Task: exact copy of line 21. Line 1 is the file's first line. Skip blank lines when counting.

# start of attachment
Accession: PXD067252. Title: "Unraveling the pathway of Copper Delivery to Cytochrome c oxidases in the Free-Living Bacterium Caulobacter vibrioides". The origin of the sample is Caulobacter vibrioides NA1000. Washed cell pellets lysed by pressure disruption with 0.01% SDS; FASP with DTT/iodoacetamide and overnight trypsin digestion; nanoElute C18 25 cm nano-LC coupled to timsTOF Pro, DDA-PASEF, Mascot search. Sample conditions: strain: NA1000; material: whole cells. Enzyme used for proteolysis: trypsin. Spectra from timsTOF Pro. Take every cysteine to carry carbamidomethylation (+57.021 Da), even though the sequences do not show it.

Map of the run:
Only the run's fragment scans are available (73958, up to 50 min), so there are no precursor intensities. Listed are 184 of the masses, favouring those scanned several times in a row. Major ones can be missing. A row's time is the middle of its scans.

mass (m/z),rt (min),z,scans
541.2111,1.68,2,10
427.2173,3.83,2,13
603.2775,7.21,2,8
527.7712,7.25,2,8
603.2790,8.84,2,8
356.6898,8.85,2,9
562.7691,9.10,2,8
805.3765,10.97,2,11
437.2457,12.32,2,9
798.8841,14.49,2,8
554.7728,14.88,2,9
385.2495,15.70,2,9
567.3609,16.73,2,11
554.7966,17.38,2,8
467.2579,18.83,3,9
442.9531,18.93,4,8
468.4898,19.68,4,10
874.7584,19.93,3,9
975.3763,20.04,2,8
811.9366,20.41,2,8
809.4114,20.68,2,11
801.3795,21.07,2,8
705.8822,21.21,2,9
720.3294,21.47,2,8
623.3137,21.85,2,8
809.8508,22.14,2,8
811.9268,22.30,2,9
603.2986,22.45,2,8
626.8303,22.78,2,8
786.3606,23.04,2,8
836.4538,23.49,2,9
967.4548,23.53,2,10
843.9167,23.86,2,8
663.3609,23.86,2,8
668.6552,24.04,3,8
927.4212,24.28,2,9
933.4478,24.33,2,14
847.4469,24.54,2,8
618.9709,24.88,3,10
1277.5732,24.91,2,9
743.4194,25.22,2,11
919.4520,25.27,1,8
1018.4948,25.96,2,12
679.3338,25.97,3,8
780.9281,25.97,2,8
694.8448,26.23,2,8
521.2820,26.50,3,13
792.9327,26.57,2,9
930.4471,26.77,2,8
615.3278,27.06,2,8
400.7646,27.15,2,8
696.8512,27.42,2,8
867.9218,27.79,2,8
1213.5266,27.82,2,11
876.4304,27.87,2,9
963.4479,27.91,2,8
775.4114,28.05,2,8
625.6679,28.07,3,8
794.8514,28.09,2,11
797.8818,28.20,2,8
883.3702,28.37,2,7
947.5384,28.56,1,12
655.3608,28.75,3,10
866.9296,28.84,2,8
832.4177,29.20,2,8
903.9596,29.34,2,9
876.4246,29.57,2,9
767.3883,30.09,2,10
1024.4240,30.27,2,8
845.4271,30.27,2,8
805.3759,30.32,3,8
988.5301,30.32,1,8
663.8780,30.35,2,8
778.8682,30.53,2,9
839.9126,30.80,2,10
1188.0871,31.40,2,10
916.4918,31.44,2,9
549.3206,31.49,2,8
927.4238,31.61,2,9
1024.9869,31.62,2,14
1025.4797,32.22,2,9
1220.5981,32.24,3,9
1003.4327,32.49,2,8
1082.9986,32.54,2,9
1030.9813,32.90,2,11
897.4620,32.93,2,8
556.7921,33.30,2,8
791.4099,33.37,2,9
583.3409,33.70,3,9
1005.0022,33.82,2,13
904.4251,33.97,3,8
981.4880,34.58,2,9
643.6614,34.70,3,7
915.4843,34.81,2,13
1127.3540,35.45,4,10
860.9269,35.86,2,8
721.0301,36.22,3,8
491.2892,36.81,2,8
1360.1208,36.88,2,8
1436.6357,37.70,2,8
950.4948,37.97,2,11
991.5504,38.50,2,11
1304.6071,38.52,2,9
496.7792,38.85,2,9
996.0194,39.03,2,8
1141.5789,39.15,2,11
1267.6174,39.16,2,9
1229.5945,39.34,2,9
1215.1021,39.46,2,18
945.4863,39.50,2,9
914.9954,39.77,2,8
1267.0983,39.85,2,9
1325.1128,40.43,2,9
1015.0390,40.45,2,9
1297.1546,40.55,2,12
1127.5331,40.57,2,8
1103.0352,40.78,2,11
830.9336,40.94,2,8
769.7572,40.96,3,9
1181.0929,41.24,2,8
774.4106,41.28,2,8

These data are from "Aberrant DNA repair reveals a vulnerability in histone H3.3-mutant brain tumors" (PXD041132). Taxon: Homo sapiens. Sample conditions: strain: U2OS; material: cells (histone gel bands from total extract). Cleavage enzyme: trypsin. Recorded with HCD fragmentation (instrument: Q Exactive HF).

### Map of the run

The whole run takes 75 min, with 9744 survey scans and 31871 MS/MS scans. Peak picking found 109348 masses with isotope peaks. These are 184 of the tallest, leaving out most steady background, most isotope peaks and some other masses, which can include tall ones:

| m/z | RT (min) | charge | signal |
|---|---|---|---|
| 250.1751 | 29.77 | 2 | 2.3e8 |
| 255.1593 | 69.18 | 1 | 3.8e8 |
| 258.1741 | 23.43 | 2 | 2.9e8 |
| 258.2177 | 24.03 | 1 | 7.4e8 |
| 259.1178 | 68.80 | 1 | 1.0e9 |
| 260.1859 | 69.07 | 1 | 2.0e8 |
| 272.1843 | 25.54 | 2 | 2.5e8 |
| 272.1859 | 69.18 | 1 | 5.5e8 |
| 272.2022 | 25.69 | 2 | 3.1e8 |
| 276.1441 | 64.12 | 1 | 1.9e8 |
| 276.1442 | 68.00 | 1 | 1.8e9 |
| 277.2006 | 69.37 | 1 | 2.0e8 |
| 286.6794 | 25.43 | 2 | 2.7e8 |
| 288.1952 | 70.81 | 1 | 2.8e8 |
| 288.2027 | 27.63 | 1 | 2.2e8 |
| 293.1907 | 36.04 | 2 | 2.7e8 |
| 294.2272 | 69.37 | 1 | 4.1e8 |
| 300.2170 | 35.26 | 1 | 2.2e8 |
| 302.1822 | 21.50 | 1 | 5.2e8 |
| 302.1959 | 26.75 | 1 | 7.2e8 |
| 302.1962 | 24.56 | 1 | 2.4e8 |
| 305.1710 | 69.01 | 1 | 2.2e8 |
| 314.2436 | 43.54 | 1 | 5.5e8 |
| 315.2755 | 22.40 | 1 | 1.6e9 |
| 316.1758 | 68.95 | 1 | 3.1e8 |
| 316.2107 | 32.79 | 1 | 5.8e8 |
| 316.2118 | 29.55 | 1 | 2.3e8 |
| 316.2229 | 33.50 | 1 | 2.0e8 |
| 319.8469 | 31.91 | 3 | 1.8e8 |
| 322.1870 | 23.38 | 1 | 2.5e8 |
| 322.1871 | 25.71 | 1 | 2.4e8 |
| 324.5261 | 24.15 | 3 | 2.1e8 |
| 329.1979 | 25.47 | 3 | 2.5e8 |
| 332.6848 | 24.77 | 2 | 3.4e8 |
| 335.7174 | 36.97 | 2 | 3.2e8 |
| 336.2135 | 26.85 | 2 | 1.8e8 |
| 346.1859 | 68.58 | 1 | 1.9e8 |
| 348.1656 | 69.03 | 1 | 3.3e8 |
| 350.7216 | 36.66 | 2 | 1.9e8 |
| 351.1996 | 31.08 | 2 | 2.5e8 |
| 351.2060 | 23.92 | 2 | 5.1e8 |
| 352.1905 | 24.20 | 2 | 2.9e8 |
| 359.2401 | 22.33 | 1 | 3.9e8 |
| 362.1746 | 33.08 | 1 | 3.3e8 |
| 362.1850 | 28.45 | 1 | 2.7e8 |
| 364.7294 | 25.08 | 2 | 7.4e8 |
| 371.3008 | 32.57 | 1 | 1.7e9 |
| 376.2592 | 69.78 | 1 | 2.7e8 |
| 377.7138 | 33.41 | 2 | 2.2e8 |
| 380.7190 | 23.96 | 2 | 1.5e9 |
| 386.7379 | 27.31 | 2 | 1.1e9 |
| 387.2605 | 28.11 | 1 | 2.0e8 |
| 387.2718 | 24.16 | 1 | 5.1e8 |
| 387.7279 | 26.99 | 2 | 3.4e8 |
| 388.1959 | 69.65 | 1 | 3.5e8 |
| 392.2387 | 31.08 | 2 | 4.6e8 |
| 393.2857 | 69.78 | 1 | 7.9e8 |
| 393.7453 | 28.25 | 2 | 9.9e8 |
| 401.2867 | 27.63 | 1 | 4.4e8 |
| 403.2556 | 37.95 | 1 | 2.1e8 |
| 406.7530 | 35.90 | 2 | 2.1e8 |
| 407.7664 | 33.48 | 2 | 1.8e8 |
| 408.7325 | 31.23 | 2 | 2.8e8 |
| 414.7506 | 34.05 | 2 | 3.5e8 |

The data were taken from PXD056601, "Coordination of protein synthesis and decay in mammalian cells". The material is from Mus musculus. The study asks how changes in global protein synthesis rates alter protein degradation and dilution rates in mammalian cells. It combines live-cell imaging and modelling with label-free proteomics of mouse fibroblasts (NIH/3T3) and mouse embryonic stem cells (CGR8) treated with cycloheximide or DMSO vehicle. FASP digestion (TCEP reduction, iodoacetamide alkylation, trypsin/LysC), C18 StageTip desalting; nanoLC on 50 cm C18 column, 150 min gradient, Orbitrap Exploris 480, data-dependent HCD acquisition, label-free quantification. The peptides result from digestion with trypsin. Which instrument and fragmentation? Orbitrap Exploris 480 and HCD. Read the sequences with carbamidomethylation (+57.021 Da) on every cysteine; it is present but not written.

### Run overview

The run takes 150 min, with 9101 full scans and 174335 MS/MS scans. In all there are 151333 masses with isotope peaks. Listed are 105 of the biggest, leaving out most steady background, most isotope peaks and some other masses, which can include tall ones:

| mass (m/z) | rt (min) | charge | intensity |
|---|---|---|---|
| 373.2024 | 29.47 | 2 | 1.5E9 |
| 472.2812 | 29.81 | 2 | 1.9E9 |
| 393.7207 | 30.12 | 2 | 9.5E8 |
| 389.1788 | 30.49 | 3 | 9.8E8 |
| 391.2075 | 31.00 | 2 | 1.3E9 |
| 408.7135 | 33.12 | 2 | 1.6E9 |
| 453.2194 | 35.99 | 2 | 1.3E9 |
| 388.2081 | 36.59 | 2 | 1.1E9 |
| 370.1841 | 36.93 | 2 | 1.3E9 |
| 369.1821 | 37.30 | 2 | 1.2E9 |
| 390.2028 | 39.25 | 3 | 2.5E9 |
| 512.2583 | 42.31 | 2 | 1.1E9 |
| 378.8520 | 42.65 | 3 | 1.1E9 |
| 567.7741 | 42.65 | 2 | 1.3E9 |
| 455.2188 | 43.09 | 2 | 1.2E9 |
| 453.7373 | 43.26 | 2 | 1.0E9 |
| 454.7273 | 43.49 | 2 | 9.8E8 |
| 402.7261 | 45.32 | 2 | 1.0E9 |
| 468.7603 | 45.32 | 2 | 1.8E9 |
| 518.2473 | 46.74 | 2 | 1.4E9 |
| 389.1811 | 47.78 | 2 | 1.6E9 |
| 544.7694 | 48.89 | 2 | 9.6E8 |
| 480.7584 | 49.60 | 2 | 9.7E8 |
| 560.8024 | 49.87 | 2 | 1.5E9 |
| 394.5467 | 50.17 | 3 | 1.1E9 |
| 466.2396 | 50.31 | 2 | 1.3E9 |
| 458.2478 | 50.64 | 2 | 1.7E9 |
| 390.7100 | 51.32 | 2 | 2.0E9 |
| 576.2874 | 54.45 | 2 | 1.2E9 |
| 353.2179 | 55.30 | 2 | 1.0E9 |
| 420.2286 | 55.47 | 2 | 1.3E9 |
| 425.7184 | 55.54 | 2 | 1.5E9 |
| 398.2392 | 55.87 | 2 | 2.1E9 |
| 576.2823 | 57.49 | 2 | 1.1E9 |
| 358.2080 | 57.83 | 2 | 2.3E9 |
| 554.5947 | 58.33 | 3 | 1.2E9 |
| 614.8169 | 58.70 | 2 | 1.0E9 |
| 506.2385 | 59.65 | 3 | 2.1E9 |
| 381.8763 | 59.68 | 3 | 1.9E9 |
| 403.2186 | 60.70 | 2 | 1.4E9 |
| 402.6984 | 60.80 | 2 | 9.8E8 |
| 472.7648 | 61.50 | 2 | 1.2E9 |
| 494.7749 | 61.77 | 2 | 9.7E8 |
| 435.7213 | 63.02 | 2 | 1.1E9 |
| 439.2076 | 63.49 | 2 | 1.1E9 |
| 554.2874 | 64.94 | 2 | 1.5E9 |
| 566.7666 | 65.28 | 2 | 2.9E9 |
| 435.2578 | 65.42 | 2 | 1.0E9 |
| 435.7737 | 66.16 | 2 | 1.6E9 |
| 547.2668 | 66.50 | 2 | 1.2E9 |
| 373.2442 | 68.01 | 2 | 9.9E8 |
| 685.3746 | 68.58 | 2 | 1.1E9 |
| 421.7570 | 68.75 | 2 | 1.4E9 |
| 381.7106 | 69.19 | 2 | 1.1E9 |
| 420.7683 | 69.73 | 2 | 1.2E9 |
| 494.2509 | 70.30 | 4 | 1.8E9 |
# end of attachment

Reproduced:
468.4898,19.68,4,10